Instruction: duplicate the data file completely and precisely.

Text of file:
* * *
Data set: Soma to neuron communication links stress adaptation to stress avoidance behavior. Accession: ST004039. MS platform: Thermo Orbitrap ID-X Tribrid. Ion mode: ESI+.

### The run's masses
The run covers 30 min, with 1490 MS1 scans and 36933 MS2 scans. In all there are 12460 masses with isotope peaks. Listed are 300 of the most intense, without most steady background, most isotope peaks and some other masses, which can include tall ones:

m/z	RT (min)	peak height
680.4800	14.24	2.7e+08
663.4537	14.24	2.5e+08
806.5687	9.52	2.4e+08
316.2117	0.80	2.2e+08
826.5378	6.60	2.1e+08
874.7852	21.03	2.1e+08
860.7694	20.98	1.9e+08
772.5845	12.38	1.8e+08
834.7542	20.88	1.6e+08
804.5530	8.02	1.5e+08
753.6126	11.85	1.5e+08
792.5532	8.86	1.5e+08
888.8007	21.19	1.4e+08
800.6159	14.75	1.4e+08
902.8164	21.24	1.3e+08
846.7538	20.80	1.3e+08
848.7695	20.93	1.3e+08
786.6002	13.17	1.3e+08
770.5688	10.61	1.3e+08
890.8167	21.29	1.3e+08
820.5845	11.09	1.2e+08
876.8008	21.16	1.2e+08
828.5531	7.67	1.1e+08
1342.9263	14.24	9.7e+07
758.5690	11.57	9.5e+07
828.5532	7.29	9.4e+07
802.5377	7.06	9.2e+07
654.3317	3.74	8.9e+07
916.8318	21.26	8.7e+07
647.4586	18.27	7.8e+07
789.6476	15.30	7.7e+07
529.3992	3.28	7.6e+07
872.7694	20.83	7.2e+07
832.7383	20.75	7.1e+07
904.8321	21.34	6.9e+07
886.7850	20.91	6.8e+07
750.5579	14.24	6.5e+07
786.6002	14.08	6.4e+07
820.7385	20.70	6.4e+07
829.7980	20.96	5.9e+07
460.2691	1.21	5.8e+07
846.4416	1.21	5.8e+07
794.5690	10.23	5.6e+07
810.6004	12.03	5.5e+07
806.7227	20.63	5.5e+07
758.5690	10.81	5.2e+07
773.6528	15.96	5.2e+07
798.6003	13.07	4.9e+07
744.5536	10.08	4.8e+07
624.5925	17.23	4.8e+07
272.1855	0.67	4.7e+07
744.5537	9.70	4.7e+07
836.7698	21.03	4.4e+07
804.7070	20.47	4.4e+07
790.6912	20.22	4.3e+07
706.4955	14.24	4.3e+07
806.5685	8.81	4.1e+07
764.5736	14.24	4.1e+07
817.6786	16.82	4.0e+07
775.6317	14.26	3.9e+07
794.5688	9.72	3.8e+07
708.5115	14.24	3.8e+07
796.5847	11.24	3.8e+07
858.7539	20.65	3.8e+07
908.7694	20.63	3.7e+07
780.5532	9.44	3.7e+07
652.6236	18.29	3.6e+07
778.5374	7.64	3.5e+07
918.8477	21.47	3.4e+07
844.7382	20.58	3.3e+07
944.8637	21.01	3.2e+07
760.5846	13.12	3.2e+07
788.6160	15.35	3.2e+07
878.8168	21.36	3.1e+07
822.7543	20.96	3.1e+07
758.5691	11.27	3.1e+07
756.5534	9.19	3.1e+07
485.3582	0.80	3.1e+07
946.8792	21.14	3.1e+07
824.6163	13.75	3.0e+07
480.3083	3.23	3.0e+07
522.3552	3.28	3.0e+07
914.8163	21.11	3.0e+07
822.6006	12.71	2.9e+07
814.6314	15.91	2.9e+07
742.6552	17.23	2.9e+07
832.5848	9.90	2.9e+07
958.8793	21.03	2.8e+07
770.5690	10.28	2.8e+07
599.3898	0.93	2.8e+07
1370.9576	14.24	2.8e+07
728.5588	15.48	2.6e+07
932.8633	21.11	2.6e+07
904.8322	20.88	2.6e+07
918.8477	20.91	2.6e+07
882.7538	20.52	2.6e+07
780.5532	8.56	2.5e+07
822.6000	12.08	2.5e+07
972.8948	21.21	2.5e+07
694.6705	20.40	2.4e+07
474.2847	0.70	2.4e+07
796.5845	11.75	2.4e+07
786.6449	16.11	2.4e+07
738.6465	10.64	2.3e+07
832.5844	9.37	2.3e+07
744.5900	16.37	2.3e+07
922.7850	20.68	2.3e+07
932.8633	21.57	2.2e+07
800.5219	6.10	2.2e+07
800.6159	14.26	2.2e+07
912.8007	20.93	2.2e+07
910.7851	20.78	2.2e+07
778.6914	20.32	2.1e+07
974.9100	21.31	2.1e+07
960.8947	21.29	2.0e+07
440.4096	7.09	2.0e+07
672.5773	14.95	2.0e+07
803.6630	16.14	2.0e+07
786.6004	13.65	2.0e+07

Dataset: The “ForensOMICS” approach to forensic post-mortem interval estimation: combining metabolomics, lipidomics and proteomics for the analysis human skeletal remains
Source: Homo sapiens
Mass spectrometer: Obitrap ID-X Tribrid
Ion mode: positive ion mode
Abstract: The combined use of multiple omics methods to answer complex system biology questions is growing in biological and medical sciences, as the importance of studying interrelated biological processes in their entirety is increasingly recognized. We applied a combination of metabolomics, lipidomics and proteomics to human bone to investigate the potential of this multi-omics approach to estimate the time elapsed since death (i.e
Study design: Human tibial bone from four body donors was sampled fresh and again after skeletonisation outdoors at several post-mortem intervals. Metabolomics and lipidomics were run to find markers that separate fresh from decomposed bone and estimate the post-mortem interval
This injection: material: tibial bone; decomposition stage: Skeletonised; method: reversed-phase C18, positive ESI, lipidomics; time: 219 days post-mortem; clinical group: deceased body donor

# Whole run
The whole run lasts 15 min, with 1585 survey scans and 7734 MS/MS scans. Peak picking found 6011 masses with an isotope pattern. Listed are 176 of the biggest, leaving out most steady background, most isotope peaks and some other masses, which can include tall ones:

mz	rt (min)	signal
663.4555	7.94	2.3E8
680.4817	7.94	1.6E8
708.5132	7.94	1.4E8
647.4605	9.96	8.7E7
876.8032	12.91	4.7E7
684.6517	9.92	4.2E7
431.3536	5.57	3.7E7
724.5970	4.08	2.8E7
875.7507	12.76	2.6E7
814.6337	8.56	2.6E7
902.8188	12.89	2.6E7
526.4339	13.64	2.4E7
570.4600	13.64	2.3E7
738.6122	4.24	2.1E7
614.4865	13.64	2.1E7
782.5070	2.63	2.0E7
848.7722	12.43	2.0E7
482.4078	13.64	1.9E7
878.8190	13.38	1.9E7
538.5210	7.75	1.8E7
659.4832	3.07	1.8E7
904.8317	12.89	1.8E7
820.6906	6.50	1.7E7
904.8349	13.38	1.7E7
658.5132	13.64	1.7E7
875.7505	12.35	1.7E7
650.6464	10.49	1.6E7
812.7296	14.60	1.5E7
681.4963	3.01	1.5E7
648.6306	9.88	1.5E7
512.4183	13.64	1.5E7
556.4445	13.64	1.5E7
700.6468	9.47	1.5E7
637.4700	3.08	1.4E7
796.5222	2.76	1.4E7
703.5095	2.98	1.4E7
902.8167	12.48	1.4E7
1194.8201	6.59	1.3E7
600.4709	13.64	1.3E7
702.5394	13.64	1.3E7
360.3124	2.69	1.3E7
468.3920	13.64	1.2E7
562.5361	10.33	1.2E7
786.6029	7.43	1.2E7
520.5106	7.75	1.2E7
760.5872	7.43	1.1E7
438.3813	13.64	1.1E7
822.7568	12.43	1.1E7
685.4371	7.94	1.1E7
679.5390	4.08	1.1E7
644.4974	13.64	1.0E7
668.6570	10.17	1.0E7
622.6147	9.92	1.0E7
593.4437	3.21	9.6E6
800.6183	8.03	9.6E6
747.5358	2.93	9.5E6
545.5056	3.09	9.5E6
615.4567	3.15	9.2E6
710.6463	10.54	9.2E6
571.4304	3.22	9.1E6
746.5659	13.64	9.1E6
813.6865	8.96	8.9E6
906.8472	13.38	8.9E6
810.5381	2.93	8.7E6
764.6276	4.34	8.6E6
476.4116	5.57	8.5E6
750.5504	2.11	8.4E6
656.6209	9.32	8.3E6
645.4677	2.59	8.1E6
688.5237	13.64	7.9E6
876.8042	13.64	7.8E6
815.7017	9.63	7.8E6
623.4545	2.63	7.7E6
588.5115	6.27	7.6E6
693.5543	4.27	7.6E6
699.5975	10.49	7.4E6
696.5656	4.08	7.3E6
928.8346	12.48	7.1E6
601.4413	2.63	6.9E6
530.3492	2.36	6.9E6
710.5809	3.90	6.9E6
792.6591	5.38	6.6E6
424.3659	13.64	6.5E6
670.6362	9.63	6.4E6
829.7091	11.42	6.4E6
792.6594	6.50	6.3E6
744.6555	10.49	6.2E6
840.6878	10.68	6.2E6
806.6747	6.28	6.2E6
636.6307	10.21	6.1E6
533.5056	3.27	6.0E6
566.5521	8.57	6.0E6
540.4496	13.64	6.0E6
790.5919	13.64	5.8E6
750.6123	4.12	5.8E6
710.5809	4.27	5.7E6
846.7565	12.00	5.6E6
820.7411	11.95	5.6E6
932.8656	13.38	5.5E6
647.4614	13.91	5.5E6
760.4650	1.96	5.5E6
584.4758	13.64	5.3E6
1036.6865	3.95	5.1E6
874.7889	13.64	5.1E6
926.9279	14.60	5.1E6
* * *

Data set: Soma to neuron communication links stress adaptation to stress avoidance behavior. Accession: ST004039. MS platform: Thermo Orbitrap ID-X Tribrid. Ion mode: ESI+.

### The run's masses
The run covers 30 min, with 1490 MS1 scans and 36933 MS2 scans. In all there are 12460 masses with isotope peaks. Listed are 300 of the most intense, without most steady background, most isotope peaks and some other masses, which can include tall ones:

m/z	RT (min)	peak height
680.4800	14.24	2.7e+08
663.4537	14.24	2.5e+08
806.5687	9.52	2.4e+08
316.2117	0.80	2.2e+08
826.5378	6.60	2.1e+08
874.7852	21.03	2.1e+08
860.7694	20.98	1.9e+08
772.5845	12.38	1.8e+08
834.7542	20.88	1.6e+08
804.5530	8.02	1.5e+08
753.6126	11.85	1.5e+08
792.5532	8.86	1.5e+08
888.8007	21.19	1.4e+08
800.6159	14.75	1.4e+08
902.8164	21.24	1.3e+08
846.7538	20.80	1.3e+08
848.7695	20.93	1.3e+08
786.6002	13.17	1.3e+08
770.5688	10.61	1.3e+08
890.8167	21.29	1.3e+08
820.5845	11.09	1.2e+08
876.8008	21.16	1.2e+08
828.5531	7.67	1.1e+08
1342.9263	14.24	9.7e+07
758.5690	11.57	9.5e+07
828.5532	7.29	9.4e+07
802.5377	7.06	9.2e+07
654.3317	3.74	8.9e+07
916.8318	21.26	8.7e+07
647.4586	18.27	7.8e+07
789.6476	15.30	7.7e+07
529.3992	3.28	7.6e+07
872.7694	20.83	7.2e+07
832.7383	20.75	7.1e+07
904.8321	21.34	6.9e+07
886.7850	20.91	6.8e+07
750.5579	14.24	6.5e+07
786.6002	14.08	6.4e+07
820.7385	20.70	6.4e+07
829.7980	20.96	5.9e+07
460.2691	1.21	5.8e+07
846.4416	1.21	5.8e+07
794.5690	10.23	5.6e+07
810.6004	12.03	5.5e+07
806.7227	20.63	5.5e+07
758.5690	10.81	5.2e+07
773.6528	15.96	5.2e+07
798.6003	13.07	4.9e+07
744.5536	10.08	4.8e+07
624.5925	17.23	4.8e+07
272.1855	0.67	4.7e+07
744.5537	9.70	4.7e+07
836.7698	21.03	4.4e+07
804.7070	20.47	4.4e+07
790.6912	20.22	4.3e+07
706.4955	14.24	4.3e+07
806.5685	8.81	4.1e+07
764.5736	14.24	4.1e+07
817.6786	16.82	4.0e+07
775.6317	14.26	3.9e+07
794.5688	9.72	3.8e+07
708.5115	14.24	3.8e+07
796.5847	11.24	3.8e+07
858.7539	20.65	3.8e+07
908.7694	20.63	3.7e+07
780.5532	9.44	3.7e+07
652.6236	18.29	3.6e+07
778.5374	7.64	3.5e+07
918.8477	21.47	3.4e+07
844.7382	20.58	3.3e+07
944.8637	21.01	3.2e+07
760.5846	13.12	3.2e+07
788.6160	15.35	3.2e+07
878.8168	21.36	3.1e+07
822.7543	20.96	3.1e+07
758.5691	11.27	3.1e+07
756.5534	9.19	3.1e+07
485.3582	0.80	3.1e+07
946.8792	21.14	3.1e+07
824.6163	13.75	3.0e+07
480.3083	3.23	3.0e+07
522.3552	3.28	3.0e+07
914.8163	21.11	3.0e+07
822.6006	12.71	2.9e+07
814.6314	15.91	2.9e+07
742.6552	17.23	2.9e+07
832.5848	9.90	2.9e+07
958.8793	21.03	2.8e+07
770.5690	10.28	2.8e+07
599.3898	0.93	2.8e+07
1370.9576	14.24	2.8e+07
728.5588	15.48	2.6e+07
932.8633	21.11	2.6e+07
904.8322	20.88	2.6e+07
918.8477	20.91	2.6e+07
882.7538	20.52	2.6e+07
780.5532	8.56	2.5e+07
822.6000	12.08	2.5e+07
972.8948	21.21	2.5e+07
694.6705	20.40	2.4e+07
474.2847	0.70	2.4e+07
796.5845	11.75	2.4e+07
786.6449	16.11	2.4e+07
738.6465	10.64	2.3e+07
832.5844	9.37	2.3e+07
744.5900	16.37	2.3e+07
922.7850	20.68	2.3e+07
932.8633	21.57	2.2e+07
800.5219	6.10	2.2e+07
800.6159	14.26	2.2e+07
912.8007	20.93	2.2e+07
910.7851	20.78	2.2e+07
778.6914	20.32	2.1e+07
974.9100	21.31	2.1e+07
960.8947	21.29	2.0e+07
440.4096	7.09	2.0e+07
672.5773	14.95	2.0e+07
803.6630	16.14	2.0e+07
786.6004	13.65	2.0e+07

Dataset: The “ForensOMICS” approach to forensic post-mortem interval estimation: combining metabolomics, lipidomics and proteomics for the analysis human skeletal remains
Source: Homo sapiens
Mass spectrometer: Obitrap ID-X Tribrid
Ion mode: positive ion mode
Abstract: The combined use of multiple omics methods to answer complex system biology questions is growing in biological and medical sciences, as the importance of studying interrelated biological processes in their entirety is increasingly recognized. We applied a combination of metabolomics, lipidomics and proteomics to human bone to investigate the potential of this multi-omics approach to estimate the time elapsed since death (i.e
Study design: Human tibial bone from four body donors was sampled fresh and again after skeletonisation outdoors at several post-mortem intervals. Metabolomics and lipidomics were run to find markers that separate fresh from decomposed bone and estimate the post-mortem interval
This injection: material: tibial bone; decomposition stage: Skeletonised; method: reversed-phase C18, positive ESI, lipidomics; time: 219 days post-mortem; clinical group: deceased body donor

# Whole run
The whole run lasts 15 min, with 1585 survey scans and 7734 MS/MS scans. Peak picking found 6011 masses with an isotope pattern. Listed are 176 of the biggest, leaving out most steady background, most isotope peaks and some other masses, which can include tall ones:

mz	rt (min)	signal
663.4555	7.94	2.3E8
680.4817	7.94	1.6E8
708.5132	7.94	1.4E8
647.4605	9.96	8.7E7
876.8032	12.91	4.7E7
684.6517	9.92	4.2E7
431.3536	5.57	3.7E7
724.5970	4.08	2.8E7
875.7507	12.76	2.6E7
814.6337	8.56	2.6E7
902.8188	12.89	2.6E7
526.4339	13.64	2.4E7
570.4600	13.64	2.3E7
738.6122	4.24	2.1E7
614.4865	13.64	2.1E7
782.5070	2.63	2.0E7
848.7722	12.43	2.0E7
482.4078	13.64	1.9E7
878.8190	13.38	1.9E7
538.5210	7.75	1.8E7
659.4832	3.07	1.8E7
904.8317	12.89	1.8E7
820.6906	6.50	1.7E7
904.8349	13.38	1.7E7
658.5132	13.64	1.7E7
875.7505	12.35	1.7E7
650.6464	10.49	1.6E7
812.7296	14.60	1.5E7
681.4963	3.01	1.5E7
648.6306	9.88	1.5E7
512.4183	13.64	1.5E7
556.4445	13.64	1.5E7
700.6468	9.47	1.5E7
637.4700	3.08	1.4E7
796.5222	2.76	1.4E7
703.5095	2.98	1.4E7
902.8167	12.48	1.4E7
1194.8201	6.59	1.3E7
600.4709	13.64	1.3E7
702.5394	13.64	1.3E7
360.3124	2.69	1.3E7
468.3920	13.64	1.2E7
562.5361	10.33	1.2E7
786.6029	7.43	1.2E7
520.5106	7.75	1.2E7
760.5872	7.43	1.1E7
438.3813	13.64	1.1E7
822.7568	12.43	1.1E7
685.4371	7.94	1.1E7
679.5390	4.08	1.1E7
644.4974	13.64	1.0E7
668.6570	10.17	1.0E7
622.6147	9.92	1.0E7
593.4437	3.21	9.6E6
800.6183	8.03	9.6E6
747.5358	2.93	9.5E6
545.5056	3.09	9.5E6
615.4567	3.15	9.2E6
710.6463	10.54	9.2E6
571.4304	3.22	9.1E6
746.5659	13.64	9.1E6
813.6865	8.96	8.9E6
906.8472	13.38	8.9E6
810.5381	2.93	8.7E6
764.6276	4.34	8.6E6
476.4116	5.57	8.5E6
750.5504	2.11	8.4E6
656.6209	9.32	8.3E6
645.4677	2.59	8.1E6
688.5237	13.64	7.9E6
876.8042	13.64	7.8E6
815.7017	9.63	7.8E6
623.4545	2.63	7.7E6
588.5115	6.27	7.6E6
693.5543	4.27	7.6E6
699.5975	10.49	7.4E6
696.5656	4.08	7.3E6
928.8346	12.48	7.1E6
601.4413	2.63	6.9E6
530.3492	2.36	6.9E6
710.5809	3.90	6.9E6
792.6591	5.38	6.6E6
424.3659	13.64	6.5E6
670.6362	9.63	6.4E6
829.7091	11.42	6.4E6
792.6594	6.50	6.3E6
744.6555	10.49	6.2E6
840.6878	10.68	6.2E6
806.6747	6.28	6.2E6
636.6307	10.21	6.1E6
533.5056	3.27	6.0E6
566.5521	8.57	6.0E6
540.4496	13.64	6.0E6
790.5919	13.64	5.8E6
750.6123	4.12	5.8E6
710.5809	4.27	5.7E6
846.7565	12.00	5.6E6
820.7411	11.95	5.6E6
932.8656	13.38	5.5E6
647.4614	13.91	5.5E6
760.4650	1.96	5.5E6
584.4758	13.64	5.3E6
1036.6865	3.95	5.1E6
874.7889	13.64	5.1E6
926.9279	14.60	5.1E6